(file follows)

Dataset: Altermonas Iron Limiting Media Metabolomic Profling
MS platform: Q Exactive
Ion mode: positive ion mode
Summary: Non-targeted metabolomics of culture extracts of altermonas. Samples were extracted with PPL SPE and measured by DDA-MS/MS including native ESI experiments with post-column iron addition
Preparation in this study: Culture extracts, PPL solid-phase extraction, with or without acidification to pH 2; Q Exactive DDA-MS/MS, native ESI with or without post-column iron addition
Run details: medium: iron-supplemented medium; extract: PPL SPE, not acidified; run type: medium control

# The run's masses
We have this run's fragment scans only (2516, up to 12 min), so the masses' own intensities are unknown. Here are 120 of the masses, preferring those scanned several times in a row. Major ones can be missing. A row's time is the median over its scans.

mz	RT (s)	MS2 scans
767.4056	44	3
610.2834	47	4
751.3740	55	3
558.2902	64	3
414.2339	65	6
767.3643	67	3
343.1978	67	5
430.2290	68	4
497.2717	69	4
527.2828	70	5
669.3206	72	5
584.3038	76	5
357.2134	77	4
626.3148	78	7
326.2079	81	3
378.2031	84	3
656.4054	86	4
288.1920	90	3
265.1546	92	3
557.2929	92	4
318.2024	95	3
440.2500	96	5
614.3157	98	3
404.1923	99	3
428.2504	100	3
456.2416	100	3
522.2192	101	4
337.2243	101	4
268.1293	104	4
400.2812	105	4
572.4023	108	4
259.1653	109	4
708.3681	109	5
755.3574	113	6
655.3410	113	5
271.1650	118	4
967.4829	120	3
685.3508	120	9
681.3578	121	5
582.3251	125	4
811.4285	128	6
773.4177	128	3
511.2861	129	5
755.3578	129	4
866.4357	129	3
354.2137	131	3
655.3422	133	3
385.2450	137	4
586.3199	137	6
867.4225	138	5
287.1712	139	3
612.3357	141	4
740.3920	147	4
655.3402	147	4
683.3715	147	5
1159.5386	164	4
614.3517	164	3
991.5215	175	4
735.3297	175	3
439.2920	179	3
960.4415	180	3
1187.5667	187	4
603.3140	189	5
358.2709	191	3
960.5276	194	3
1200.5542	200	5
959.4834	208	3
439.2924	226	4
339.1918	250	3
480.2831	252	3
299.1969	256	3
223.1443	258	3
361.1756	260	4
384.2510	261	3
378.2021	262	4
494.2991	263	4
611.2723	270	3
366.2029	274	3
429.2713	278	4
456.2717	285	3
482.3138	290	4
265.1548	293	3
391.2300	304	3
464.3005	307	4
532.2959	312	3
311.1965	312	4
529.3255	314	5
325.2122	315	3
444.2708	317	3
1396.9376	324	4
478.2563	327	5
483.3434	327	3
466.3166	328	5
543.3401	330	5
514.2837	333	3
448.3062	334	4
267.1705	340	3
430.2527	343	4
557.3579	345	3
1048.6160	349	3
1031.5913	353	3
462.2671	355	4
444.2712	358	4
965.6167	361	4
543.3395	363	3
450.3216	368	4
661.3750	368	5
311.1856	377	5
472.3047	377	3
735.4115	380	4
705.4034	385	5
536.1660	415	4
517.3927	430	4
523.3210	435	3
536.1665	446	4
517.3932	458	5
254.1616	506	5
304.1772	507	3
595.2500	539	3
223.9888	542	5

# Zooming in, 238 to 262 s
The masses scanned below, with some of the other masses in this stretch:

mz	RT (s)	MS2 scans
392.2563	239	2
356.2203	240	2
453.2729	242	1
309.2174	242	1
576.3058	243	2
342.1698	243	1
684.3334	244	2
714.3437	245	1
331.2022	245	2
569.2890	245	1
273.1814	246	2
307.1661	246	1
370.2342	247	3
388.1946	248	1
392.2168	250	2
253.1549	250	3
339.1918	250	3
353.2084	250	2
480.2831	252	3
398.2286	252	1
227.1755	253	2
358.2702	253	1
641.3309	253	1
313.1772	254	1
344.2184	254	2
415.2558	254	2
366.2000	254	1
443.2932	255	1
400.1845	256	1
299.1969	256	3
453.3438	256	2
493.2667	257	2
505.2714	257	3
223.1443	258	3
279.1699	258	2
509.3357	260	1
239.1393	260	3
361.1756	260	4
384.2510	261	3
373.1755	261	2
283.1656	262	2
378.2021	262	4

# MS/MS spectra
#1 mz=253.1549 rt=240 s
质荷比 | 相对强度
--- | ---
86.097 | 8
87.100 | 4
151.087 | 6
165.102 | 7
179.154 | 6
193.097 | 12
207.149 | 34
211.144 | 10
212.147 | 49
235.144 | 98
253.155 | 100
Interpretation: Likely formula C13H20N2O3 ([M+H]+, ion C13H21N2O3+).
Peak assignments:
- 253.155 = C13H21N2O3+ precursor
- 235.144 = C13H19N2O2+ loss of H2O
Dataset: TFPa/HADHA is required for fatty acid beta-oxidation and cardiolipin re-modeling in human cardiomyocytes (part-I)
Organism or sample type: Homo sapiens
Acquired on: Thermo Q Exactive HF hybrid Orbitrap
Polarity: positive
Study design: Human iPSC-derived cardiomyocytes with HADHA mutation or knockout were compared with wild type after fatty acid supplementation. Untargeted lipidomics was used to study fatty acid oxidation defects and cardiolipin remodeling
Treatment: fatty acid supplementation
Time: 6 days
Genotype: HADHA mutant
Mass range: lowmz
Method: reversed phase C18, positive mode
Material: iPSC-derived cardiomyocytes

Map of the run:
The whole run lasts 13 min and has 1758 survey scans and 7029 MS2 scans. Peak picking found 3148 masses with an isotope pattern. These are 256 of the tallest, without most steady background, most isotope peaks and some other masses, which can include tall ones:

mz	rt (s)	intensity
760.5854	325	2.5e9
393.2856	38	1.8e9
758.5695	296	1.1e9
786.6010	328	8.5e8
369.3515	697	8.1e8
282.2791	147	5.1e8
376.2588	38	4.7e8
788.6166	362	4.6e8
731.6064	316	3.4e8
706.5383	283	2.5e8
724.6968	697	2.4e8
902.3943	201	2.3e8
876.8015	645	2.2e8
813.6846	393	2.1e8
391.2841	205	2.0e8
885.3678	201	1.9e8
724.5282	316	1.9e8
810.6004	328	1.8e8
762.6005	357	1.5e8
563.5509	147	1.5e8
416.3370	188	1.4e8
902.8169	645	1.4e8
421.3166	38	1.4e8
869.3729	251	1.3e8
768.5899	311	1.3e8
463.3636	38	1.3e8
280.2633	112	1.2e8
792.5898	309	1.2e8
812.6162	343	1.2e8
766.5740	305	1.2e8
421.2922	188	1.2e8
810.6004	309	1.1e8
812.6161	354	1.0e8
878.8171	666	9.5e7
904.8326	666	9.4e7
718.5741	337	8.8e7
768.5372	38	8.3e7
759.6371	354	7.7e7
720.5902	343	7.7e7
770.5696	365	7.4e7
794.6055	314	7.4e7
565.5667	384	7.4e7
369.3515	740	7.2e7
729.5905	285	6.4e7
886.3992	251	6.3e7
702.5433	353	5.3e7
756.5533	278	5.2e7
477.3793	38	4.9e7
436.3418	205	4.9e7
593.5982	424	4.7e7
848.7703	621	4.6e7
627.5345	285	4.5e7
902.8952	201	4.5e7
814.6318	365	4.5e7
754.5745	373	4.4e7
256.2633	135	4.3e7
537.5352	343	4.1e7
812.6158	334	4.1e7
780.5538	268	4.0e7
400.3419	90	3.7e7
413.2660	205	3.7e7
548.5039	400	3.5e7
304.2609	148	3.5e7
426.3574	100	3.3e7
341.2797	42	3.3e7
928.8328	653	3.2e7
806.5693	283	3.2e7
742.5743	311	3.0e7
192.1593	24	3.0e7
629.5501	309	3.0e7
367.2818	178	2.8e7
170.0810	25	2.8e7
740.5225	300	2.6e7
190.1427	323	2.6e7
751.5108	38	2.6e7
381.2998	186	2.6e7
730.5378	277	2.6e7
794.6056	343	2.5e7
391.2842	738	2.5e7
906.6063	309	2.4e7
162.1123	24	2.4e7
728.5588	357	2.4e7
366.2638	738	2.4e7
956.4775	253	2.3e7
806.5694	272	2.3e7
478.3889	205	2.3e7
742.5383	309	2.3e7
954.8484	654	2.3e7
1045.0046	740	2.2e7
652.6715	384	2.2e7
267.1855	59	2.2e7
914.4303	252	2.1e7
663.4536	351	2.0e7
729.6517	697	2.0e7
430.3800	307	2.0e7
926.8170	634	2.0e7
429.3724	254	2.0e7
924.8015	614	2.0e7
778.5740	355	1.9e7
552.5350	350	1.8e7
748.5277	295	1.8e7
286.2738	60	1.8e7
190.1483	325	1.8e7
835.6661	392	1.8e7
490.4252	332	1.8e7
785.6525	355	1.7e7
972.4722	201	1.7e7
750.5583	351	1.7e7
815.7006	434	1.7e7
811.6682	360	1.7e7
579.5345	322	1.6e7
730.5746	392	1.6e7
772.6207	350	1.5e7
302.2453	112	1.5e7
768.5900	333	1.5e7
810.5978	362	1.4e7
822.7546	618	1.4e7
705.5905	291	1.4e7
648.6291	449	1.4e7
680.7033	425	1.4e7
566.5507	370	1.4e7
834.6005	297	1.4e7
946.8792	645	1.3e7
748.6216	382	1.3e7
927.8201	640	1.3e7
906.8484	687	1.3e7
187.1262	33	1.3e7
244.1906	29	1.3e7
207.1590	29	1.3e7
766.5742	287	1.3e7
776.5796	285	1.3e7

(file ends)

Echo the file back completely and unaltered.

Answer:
Dataset: Altermonas Iron Limiting Media Metabolomic Profling
MS platform: Q Exactive
Ion mode: positive ion mode
Summary: Non-targeted metabolomics of culture extracts of altermonas. Samples were extracted with PPL SPE and measured by DDA-MS/MS including native ESI experiments with post-column iron addition
Preparation in this study: Culture extracts, PPL solid-phase extraction, with or without acidification to pH 2; Q Exactive DDA-MS/MS, native ESI with or without post-column iron addition
Run details: medium: iron-supplemented medium; extract: PPL SPE, not acidified; run type: medium control

# The run's masses
We have this run's fragment scans only (2516, up to 12 min), so the masses' own intensities are unknown. Here are 120 of the masses, preferring those scanned several times in a row. Major ones can be missing. A row's time is the median over its scans.

mz	RT (s)	MS2 scans
767.4056	44	3
610.2834	47	4
751.3740	55	3
558.2902	64	3
414.2339	65	6
767.3643	67	3
343.1978	67	5
430.2290	68	4
497.2717	69	4
527.2828	70	5
669.3206	72	5
584.3038	76	5
357.2134	77	4
626.3148	78	7
326.2079	81	3
378.2031	84	3
656.4054	86	4
288.1920	90	3
265.1546	92	3
557.2929	92	4
318.2024	95	3
440.2500	96	5
614.3157	98	3
404.1923	99	3
428.2504	100	3
456.2416	100	3
522.2192	101	4
337.2243	101	4
268.1293	104	4
400.2812	105	4
572.4023	108	4
259.1653	109	4
708.3681	109	5
755.3574	113	6
655.3410	113	5
271.1650	118	4
967.4829	120	3
685.3508	120	9
681.3578	121	5
582.3251	125	4
811.4285	128	6
773.4177	128	3
511.2861	129	5
755.3578	129	4
866.4357	129	3
354.2137	131	3
655.3422	133	3
385.2450	137	4
586.3199	137	6
867.4225	138	5
287.1712	139	3
612.3357	141	4
740.3920	147	4
655.3402	147	4
683.3715	147	5
1159.5386	164	4
614.3517	164	3
991.5215	175	4
735.3297	175	3
439.2920	179	3
960.4415	180	3
1187.5667	187	4
603.3140	189	5
358.2709	191	3
960.5276	194	3
1200.5542	200	5
959.4834	208	3
439.2924	226	4
339.1918	250	3
480.2831	252	3
299.1969	256	3
223.1443	258	3
361.1756	260	4
384.2510	261	3
378.2021	262	4
494.2991	263	4
611.2723	270	3
366.2029	274	3
429.2713	278	4
456.2717	285	3
482.3138	290	4
265.1548	293	3
391.2300	304	3
464.3005	307	4
532.2959	312	3
311.1965	312	4
529.3255	314	5
325.2122	315	3
444.2708	317	3
1396.9376	324	4
478.2563	327	5
483.3434	327	3
466.3166	328	5
543.3401	330	5
514.2837	333	3
448.3062	334	4
267.1705	340	3
430.2527	343	4
557.3579	345	3
1048.6160	349	3
1031.5913	353	3
462.2671	355	4
444.2712	358	4
965.6167	361	4
543.3395	363	3
450.3216	368	4
661.3750	368	5
311.1856	377	5
472.3047	377	3
735.4115	380	4
705.4034	385	5
536.1660	415	4
517.3927	430	4
523.3210	435	3
536.1665	446	4
517.3932	458	5
254.1616	506	5
304.1772	507	3
595.2500	539	3
223.9888	542	5

# Zooming in, 238 to 262 s
The masses scanned below, with some of the other masses in this stretch:

mz	RT (s)	MS2 scans
392.2563	239	2
356.2203	240	2
453.2729	242	1
309.2174	242	1
576.3058	243	2
342.1698	243	1
684.3334	244	2
714.3437	245	1
331.2022	245	2
569.2890	245	1
273.1814	246	2
307.1661	246	1
370.2342	247	3
388.1946	248	1
392.2168	250	2
253.1549	250	3
339.1918	250	3
353.2084	250	2
480.2831	252	3
398.2286	252	1
227.1755	253	2
358.2702	253	1
641.3309	253	1
313.1772	254	1
344.2184	254	2
415.2558	254	2
366.2000	254	1
443.2932	255	1
400.1845	256	1
299.1969	256	3
453.3438	256	2
493.2667	257	2
505.2714	257	3
223.1443	258	3
279.1699	258	2
509.3357	260	1
239.1393	260	3
361.1756	260	4
384.2510	261	3
373.1755	261	2
283.1656	262	2
378.2021	262	4

# MS/MS spectra
#1 mz=253.1549 rt=240 s
质荷比 | 相对强度
--- | ---
86.097 | 8
87.100 | 4
151.087 | 6
165.102 | 7
179.154 | 6
193.097 | 12
207.149 | 34
211.144 | 10
212.147 | 49
235.144 | 98
253.155 | 100
Interpretation: Likely formula C13H20N2O3 ([M+H]+, ion C13H21N2O3+).
Peak assignments:
- 253.155 = C13H21N2O3+ precursor
- 235.144 = C13H19N2O2+ loss of H2O
Dataset: TFPa/HADHA is required for fatty acid beta-oxidation and cardiolipin re-modeling in human cardiomyocytes (part-I)
Organism or sample type: Homo sapiens
Acquired on: Thermo Q Exactive HF hybrid Orbitrap
Polarity: positive
Study design: Human iPSC-derived cardiomyocytes with HADHA mutation or knockout were compared with wild type after fatty acid supplementation. Untargeted lipidomics was used to study fatty acid oxidation defects and cardiolipin remodeling
Treatment: fatty acid supplementation
Time: 6 days
Genotype: HADHA mutant
Mass range: lowmz
Method: reversed phase C18, positive mode
Material: iPSC-derived cardiomyocytes

Map of the run:
The whole run lasts 13 min and has 1758 survey scans and 7029 MS2 scans. Peak picking found 3148 masses with an isotope pattern. These are 256 of the tallest, without most steady background, most isotope peaks and some other masses, which can include tall ones:

mz	rt (s)	intensity
760.5854	325	2.5e9
393.2856	38	1.8e9
758.5695	296	1.1e9
786.6010	328	8.5e8
369.3515	697	8.1e8
282.2791	147	5.1e8
376.2588	38	4.7e8
788.6166	362	4.6e8
731.6064	316	3.4e8
706.5383	283	2.5e8
724.6968	697	2.4e8
902.3943	201	2.3e8
876.8015	645	2.2e8
813.6846	393	2.1e8
391.2841	205	2.0e8
885.3678	201	1.9e8
724.5282	316	1.9e8
810.6004	328	1.8e8
762.6005	357	1.5e8
563.5509	147	1.5e8
416.3370	188	1.4e8
902.8169	645	1.4e8
421.3166	38	1.4e8
869.3729	251	1.3e8
768.5899	311	1.3e8
463.3636	38	1.3e8
280.2633	112	1.2e8
792.5898	309	1.2e8
812.6162	343	1.2e8
766.5740	305	1.2e8
421.2922	188	1.2e8
810.6004	309	1.1e8
812.6161	354	1.0e8
878.8171	666	9.5e7
904.8326	666	9.4e7
718.5741	337	8.8e7
768.5372	38	8.3e7
759.6371	354	7.7e7
720.5902	343	7.7e7
770.5696	365	7.4e7
794.6055	314	7.4e7
565.5667	384	7.4e7
369.3515	740	7.2e7
729.5905	285	6.4e7
886.3992	251	6.3e7
702.5433	353	5.3e7
756.5533	278	5.2e7
477.3793	38	4.9e7
436.3418	205	4.9e7
593.5982	424	4.7e7
848.7703	621	4.6e7
627.5345	285	4.5e7
902.8952	201	4.5e7
814.6318	365	4.5e7
754.5745	373	4.4e7
256.2633	135	4.3e7
537.5352	343	4.1e7
812.6158	334	4.1e7
780.5538	268	4.0e7
400.3419	90	3.7e7
413.2660	205	3.7e7
548.5039	400	3.5e7
304.2609	148	3.5e7
426.3574	100	3.3e7
341.2797	42	3.3e7
928.8328	653	3.2e7
806.5693	283	3.2e7
742.5743	311	3.0e7
192.1593	24	3.0e7
629.5501	309	3.0e7
367.2818	178	2.8e7
170.0810	25	2.8e7
740.5225	300	2.6e7
190.1427	323	2.6e7
751.5108	38	2.6e7
381.2998	186	2.6e7
730.5378	277	2.6e7
794.6056	343	2.5e7
391.2842	738	2.5e7
906.6063	309	2.4e7
162.1123	24	2.4e7
728.5588	357	2.4e7
366.2638	738	2.4e7
956.4775	253	2.3e7
806.5694	272	2.3e7
478.3889	205	2.3e7
742.5383	309	2.3e7
954.8484	654	2.3e7
1045.0046	740	2.2e7
652.6715	384	2.2e7
267.1855	59	2.2e7
914.4303	252	2.1e7
663.4536	351	2.0e7
729.6517	697	2.0e7
430.3800	307	2.0e7
926.8170	634	2.0e7
429.3724	254	2.0e7
924.8015	614	2.0e7
778.5740	355	1.9e7
552.5350	350	1.8e7
748.5277	295	1.8e7
286.2738	60	1.8e7
190.1483	325	1.8e7
835.6661	392	1.8e7
490.4252	332	1.8e7
785.6525	355	1.7e7
972.4722	201	1.7e7
750.5583	351	1.7e7
815.7006	434	1.7e7
811.6682	360	1.7e7
579.5345	322	1.6e7
730.5746	392	1.6e7
772.6207	350	1.5e7
302.2453	112	1.5e7
768.5900	333	1.5e7
810.5978	362	1.4e7
822.7546	618	1.4e7
705.5905	291	1.4e7
648.6291	449	1.4e7
680.7033	425	1.4e7
566.5507	370	1.4e7
834.6005	297	1.4e7
946.8792	645	1.3e7
748.6216	382	1.3e7
927.8201	640	1.3e7
906.8484	687	1.3e7
187.1262	33	1.3e7
244.1906	29	1.3e7
207.1590	29	1.3e7
766.5742	287	1.3e7
776.5796	285	1.3e7